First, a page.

She is known to have studied Hebrew from around 1798, and on 21 June 1805, she wrote to her mother that she would never to have dared to learn Hebrew if she had not been told that…
the Illeterate and Itinerant Preachers of Methodism up & down, all study Hebrew, to torment the clergy
On Queeney's 16th birthday in 1780, her mother wrote in Thraliana…
It is this day given me by God to see my first born offspring, my dear Hester,—sixteen Years old— virtuous in Heart, prudent in Behaviour, pleasing in Person, & accomplished in Knowledge. What more would I have! & yet I often catch myself complaining.—Oh God forgive my foolish repining Spirit; and give me Grace to be thankful for, & to enjoy the Blessings I do not deserve. We always have a Dance on her Birthday for the Servants, and they shall have it this Year too—in spite of past Sorrows. Mr Johnson's Birthday is the next day to hers, & we keep them together, &. fill the Summer House  with Food, Fiddles &c, today being Sunday, the Balls must be tomorrow & Tuesday. Sure nothing will ever happen that will keep me from rejoycing on the 17: & 18 : of September, the Birthdays of my Daughter & my Friend.,—.
Oh Lord accept my grateful and Heartfelt Thanks for having lived to see her attain this proximity to Womanhood, & permanent Duration. She is however still delicate in her Health I think, & mightily tormanted with Worms.
On 17 September 1803, Hester Lynch Thrale wrote…
Here is Miss Thrale's Birthday come round again, the weather beautiful, & I hope my heart grateful for having lived to see my eldest child 39 years old—& just now not unkind at all—She has written once or twice this year, & in the last Letters some Compassion was exprss'd fo Mr Piozzi's Sufferings—They are indeed very great—Well! God bless her, & him.
Her mother's entries in her diary indicate that they did not get along and that Queeney bore little affection for her mother.
Hester Maria was described as smart and shy but cold and proud. Both Queeney and Hester were dear close friends with Fanny Burney .
On 1 January 1782 her mother wrote in Thraliana …
I was reading something of Swift  one Day & commending him as a Writer—I cannot endure Swift replied my eldest Daughter … every thing of his seems to be Froth I think, and that Froth is dirty. She is a prudent Child indeed, I would wish to consult her on every occasion: so much sound Judgment, so little Vanity, such proper Notions of this World, & such Aspiration after a better have I yet never seen in a Creature of her Age: The Marquis of Caermarthen son to the present Duke of Leeds, & elder Brother to. I this Cuckoldly Marquis4, appeared to me to be the Person most resembling her for Perfections of Body & Mind:—beautiful, pious, wise and well accomplished was the late Lord Caermarthen. Hester is however deficient enough in the petite morale: not caressing, not even attentively polite; never appearing pleased either with herself or Companions, She will not I fancy be a sought-for Character.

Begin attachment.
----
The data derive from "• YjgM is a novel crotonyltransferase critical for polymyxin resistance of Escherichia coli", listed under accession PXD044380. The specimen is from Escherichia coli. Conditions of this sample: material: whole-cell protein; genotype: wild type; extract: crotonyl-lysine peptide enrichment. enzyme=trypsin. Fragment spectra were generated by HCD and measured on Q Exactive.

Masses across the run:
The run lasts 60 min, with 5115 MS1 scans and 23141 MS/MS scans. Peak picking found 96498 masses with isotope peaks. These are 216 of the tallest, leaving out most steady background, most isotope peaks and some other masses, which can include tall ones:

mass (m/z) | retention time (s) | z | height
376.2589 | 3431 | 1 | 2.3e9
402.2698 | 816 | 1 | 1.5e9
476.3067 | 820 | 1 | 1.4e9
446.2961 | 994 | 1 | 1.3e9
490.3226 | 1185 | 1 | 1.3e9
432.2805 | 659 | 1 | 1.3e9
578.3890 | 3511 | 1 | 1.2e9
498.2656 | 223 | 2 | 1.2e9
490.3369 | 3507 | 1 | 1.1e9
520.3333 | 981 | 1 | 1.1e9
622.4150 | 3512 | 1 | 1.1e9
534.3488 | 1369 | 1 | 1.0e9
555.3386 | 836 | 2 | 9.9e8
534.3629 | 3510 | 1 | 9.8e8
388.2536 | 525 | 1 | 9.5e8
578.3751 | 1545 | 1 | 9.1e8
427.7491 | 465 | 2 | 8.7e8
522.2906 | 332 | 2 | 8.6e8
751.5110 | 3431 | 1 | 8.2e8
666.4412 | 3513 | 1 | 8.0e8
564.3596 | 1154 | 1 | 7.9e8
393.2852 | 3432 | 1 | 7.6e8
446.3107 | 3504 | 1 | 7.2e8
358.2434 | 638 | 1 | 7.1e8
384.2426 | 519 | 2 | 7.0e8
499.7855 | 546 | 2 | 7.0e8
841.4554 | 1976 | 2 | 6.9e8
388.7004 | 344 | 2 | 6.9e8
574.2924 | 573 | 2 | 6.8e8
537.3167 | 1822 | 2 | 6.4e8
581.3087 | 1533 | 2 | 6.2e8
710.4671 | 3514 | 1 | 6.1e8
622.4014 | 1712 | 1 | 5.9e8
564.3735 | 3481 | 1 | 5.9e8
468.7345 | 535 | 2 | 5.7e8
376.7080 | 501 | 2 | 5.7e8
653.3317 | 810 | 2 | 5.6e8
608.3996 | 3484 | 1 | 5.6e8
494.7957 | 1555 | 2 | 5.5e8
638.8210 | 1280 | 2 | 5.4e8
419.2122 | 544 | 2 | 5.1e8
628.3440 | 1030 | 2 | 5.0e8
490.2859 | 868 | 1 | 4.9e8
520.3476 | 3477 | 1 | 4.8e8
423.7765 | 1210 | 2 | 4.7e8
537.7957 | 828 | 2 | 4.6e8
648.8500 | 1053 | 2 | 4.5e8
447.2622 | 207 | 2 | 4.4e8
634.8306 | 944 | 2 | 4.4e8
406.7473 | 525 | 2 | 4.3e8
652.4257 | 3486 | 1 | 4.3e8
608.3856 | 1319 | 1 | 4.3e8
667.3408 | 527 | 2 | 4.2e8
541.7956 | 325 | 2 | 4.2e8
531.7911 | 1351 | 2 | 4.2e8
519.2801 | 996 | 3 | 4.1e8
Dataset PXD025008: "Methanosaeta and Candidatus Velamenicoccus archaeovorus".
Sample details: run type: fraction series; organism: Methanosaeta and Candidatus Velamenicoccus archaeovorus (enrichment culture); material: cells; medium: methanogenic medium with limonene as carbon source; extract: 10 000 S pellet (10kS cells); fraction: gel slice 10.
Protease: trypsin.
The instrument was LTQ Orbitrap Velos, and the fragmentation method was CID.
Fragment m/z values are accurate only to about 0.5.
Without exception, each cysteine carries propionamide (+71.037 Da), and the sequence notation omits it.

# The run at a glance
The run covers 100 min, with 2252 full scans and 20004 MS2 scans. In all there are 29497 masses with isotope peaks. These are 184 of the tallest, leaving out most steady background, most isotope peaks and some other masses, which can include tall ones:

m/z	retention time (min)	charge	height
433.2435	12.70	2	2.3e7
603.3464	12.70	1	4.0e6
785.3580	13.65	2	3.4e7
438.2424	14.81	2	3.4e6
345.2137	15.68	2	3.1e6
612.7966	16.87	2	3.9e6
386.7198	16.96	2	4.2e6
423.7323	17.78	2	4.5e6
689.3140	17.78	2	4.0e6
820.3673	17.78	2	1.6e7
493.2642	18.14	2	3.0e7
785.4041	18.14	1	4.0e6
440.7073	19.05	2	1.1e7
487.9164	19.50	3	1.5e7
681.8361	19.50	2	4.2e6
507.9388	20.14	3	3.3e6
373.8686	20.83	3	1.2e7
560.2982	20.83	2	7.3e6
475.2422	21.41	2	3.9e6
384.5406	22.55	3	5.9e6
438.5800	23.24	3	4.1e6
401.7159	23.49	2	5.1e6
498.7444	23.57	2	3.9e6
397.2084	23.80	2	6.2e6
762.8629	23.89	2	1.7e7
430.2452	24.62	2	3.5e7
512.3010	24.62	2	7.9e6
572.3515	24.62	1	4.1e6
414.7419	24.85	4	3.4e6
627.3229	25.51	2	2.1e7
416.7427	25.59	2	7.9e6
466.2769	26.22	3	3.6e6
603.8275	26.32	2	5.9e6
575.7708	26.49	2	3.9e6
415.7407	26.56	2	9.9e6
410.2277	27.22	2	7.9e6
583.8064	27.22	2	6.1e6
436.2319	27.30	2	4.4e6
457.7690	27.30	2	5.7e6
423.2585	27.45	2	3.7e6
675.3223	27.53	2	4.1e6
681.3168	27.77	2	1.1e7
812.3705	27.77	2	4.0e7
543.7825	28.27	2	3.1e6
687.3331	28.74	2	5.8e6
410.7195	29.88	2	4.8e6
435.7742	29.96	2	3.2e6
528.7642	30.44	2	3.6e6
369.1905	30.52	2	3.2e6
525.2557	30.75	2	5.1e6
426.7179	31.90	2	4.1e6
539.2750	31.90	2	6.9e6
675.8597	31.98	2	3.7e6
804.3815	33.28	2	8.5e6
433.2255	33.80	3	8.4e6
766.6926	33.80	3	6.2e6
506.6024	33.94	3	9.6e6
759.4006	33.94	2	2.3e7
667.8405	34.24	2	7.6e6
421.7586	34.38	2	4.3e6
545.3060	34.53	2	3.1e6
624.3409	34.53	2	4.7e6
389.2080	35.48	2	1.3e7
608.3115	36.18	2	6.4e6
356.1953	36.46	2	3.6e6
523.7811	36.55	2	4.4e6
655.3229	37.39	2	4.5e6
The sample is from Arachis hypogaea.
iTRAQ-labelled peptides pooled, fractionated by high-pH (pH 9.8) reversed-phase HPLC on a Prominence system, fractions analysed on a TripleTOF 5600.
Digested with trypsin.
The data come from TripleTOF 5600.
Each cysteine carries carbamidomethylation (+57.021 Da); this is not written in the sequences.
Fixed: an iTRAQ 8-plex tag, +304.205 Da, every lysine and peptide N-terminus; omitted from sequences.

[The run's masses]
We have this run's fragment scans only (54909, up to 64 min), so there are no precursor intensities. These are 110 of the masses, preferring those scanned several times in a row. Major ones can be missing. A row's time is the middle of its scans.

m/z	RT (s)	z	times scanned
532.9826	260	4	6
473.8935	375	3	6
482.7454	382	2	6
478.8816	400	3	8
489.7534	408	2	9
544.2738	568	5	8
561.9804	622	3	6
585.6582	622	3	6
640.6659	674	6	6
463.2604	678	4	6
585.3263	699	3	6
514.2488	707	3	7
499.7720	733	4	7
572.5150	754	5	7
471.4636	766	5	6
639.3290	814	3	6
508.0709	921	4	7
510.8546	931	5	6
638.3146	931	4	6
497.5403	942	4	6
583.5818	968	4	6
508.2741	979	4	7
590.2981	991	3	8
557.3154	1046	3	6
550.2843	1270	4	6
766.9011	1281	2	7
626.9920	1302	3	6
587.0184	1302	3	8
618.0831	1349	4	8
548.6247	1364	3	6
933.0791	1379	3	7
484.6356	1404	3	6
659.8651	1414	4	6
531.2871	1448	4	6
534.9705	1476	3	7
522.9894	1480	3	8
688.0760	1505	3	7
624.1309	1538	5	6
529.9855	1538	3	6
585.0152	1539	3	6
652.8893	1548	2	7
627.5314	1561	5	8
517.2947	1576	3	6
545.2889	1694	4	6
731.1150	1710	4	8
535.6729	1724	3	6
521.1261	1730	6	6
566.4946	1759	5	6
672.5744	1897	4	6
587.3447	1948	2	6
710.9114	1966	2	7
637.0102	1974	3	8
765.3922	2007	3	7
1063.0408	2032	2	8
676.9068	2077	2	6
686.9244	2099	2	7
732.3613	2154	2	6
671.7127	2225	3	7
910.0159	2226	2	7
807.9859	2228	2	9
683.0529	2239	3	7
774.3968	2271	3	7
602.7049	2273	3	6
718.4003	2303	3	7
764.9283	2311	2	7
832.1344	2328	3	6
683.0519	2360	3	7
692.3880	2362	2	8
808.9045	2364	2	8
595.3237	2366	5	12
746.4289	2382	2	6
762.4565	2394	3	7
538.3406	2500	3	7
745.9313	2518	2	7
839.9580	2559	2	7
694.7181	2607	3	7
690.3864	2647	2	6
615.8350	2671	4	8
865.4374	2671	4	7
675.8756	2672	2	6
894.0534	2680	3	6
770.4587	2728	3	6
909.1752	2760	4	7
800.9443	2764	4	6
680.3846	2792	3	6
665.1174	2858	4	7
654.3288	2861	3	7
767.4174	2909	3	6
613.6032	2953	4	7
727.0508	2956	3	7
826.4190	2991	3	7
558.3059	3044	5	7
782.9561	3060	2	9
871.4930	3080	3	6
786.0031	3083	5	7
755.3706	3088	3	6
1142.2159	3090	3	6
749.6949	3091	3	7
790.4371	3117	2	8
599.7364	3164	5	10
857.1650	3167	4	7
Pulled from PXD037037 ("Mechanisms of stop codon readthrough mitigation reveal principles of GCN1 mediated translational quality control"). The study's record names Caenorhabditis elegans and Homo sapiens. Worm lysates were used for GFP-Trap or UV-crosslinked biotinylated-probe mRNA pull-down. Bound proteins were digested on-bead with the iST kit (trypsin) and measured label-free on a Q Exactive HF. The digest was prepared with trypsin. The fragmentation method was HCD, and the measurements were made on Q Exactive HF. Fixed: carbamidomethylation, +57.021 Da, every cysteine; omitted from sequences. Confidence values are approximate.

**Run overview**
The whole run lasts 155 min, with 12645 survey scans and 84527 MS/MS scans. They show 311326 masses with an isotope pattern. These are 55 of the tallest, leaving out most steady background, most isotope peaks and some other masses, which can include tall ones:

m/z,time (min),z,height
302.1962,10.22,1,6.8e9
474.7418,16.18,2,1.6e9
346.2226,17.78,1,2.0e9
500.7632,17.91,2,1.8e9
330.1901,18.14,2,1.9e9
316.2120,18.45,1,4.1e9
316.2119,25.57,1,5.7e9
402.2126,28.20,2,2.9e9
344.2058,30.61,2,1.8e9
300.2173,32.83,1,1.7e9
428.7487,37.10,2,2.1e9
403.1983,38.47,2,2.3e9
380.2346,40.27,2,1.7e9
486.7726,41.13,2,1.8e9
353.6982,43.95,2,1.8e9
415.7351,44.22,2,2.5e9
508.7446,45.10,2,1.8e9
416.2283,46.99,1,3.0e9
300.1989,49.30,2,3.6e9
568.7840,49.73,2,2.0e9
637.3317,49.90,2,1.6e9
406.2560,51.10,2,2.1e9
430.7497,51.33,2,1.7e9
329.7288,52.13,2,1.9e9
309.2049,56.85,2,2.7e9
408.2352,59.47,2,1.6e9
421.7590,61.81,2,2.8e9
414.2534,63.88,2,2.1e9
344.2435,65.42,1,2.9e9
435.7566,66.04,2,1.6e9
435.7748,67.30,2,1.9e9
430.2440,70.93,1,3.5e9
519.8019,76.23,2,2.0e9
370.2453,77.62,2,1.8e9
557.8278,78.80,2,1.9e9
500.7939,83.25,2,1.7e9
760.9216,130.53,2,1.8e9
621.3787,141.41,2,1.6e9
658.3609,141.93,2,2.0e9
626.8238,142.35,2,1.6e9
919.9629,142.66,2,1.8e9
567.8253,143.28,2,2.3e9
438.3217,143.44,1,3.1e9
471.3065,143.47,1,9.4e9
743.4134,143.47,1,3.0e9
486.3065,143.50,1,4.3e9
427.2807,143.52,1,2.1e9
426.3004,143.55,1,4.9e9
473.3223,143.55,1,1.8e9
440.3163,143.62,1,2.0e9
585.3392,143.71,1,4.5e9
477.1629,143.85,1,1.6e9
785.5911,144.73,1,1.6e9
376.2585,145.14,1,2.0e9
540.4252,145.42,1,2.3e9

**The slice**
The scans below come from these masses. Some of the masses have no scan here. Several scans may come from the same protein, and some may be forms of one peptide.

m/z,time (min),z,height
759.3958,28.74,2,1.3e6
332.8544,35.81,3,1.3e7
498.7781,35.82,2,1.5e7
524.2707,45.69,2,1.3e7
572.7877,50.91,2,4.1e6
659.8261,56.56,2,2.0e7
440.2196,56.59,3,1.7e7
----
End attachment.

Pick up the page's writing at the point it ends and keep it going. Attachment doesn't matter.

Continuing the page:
Queeney first met Viscount Admiral George Keith of Elphinstone  in 1796, and they were much later married on 10 January 1808. Queeney was 44 at the time. They lived in Tulliallan Castle , and had a London home at 110 Piccadilly. Keith is said to have made more in prize-money than any other naval officer. Queeney was Keith's second wife.
Hester Lynch Thrale wrote of Admiral Elphinstone in her Thraliana in November 1796 - even though she could not have known that she was writing of her future son-in-law Admiral George Keith Elphinstone who was responsible for trapping the Dutch Fleet in Saldanha Bay on 19 August 1796. She wrote…
Our capture of the whole Dutch Fleet at once without firing a Gun is a great event indeed.
Again she wrote on 7 October 1804
Good News! great News! we have got at the French & drubb'd them heartily:.
Again the victory was Lord Keith's, this time over the French fleet in Boulogne harbour between 2 and 3 October 1804.
Georgina was married twice. Firstly, to the Hon. Augustus John Villiers, son of the Earl of Jersey, and secondly to Lord William Godolphin Osborne, brother of the eighth Duke of Leeds. Georgina was the last direct descendant of Henry Thrale, as she died childless in 1892.
In 1832, together with her other sisters, she founded the Thrale Almshouses .
Queeney lived the longest of the children, to age 92, dying on 31 March 1857 at home: 110 Picadilly, London W1.
She was buried in the Keith family mausoleum at Overton Kirkyard, Tulliallan, Fife, Scotland.
Whilst on a family holiday in Wales , in July 2001 we took a day trip to Tremeirchion to visit the grand country house Brynbella  that Hester and Gabriel Piozzi  built, and also to see their final resting place at the village church.
At the Church we met a lady who told us that a couple of weeks previously the BBC had been filming with Beryl Bainbridge  about the Thrale family. Surprised and a little excited I spent the next few weeks searching the BBC’s web site every few days. After about a month I found a BBC news article  reporting that Beryl Bainbridge’s new book According to Queeney was the bookmakers favourite to win the 2001 Booker Prize .
I could not believe it. After a year researching the family history of my family - a family so obscure that the only other Thrale's I had ever met were aunts, uncles or cousins - we were to be on the television and be the subject of a book by a major author, and in for the Booker Prize to boot! It was hard to believe.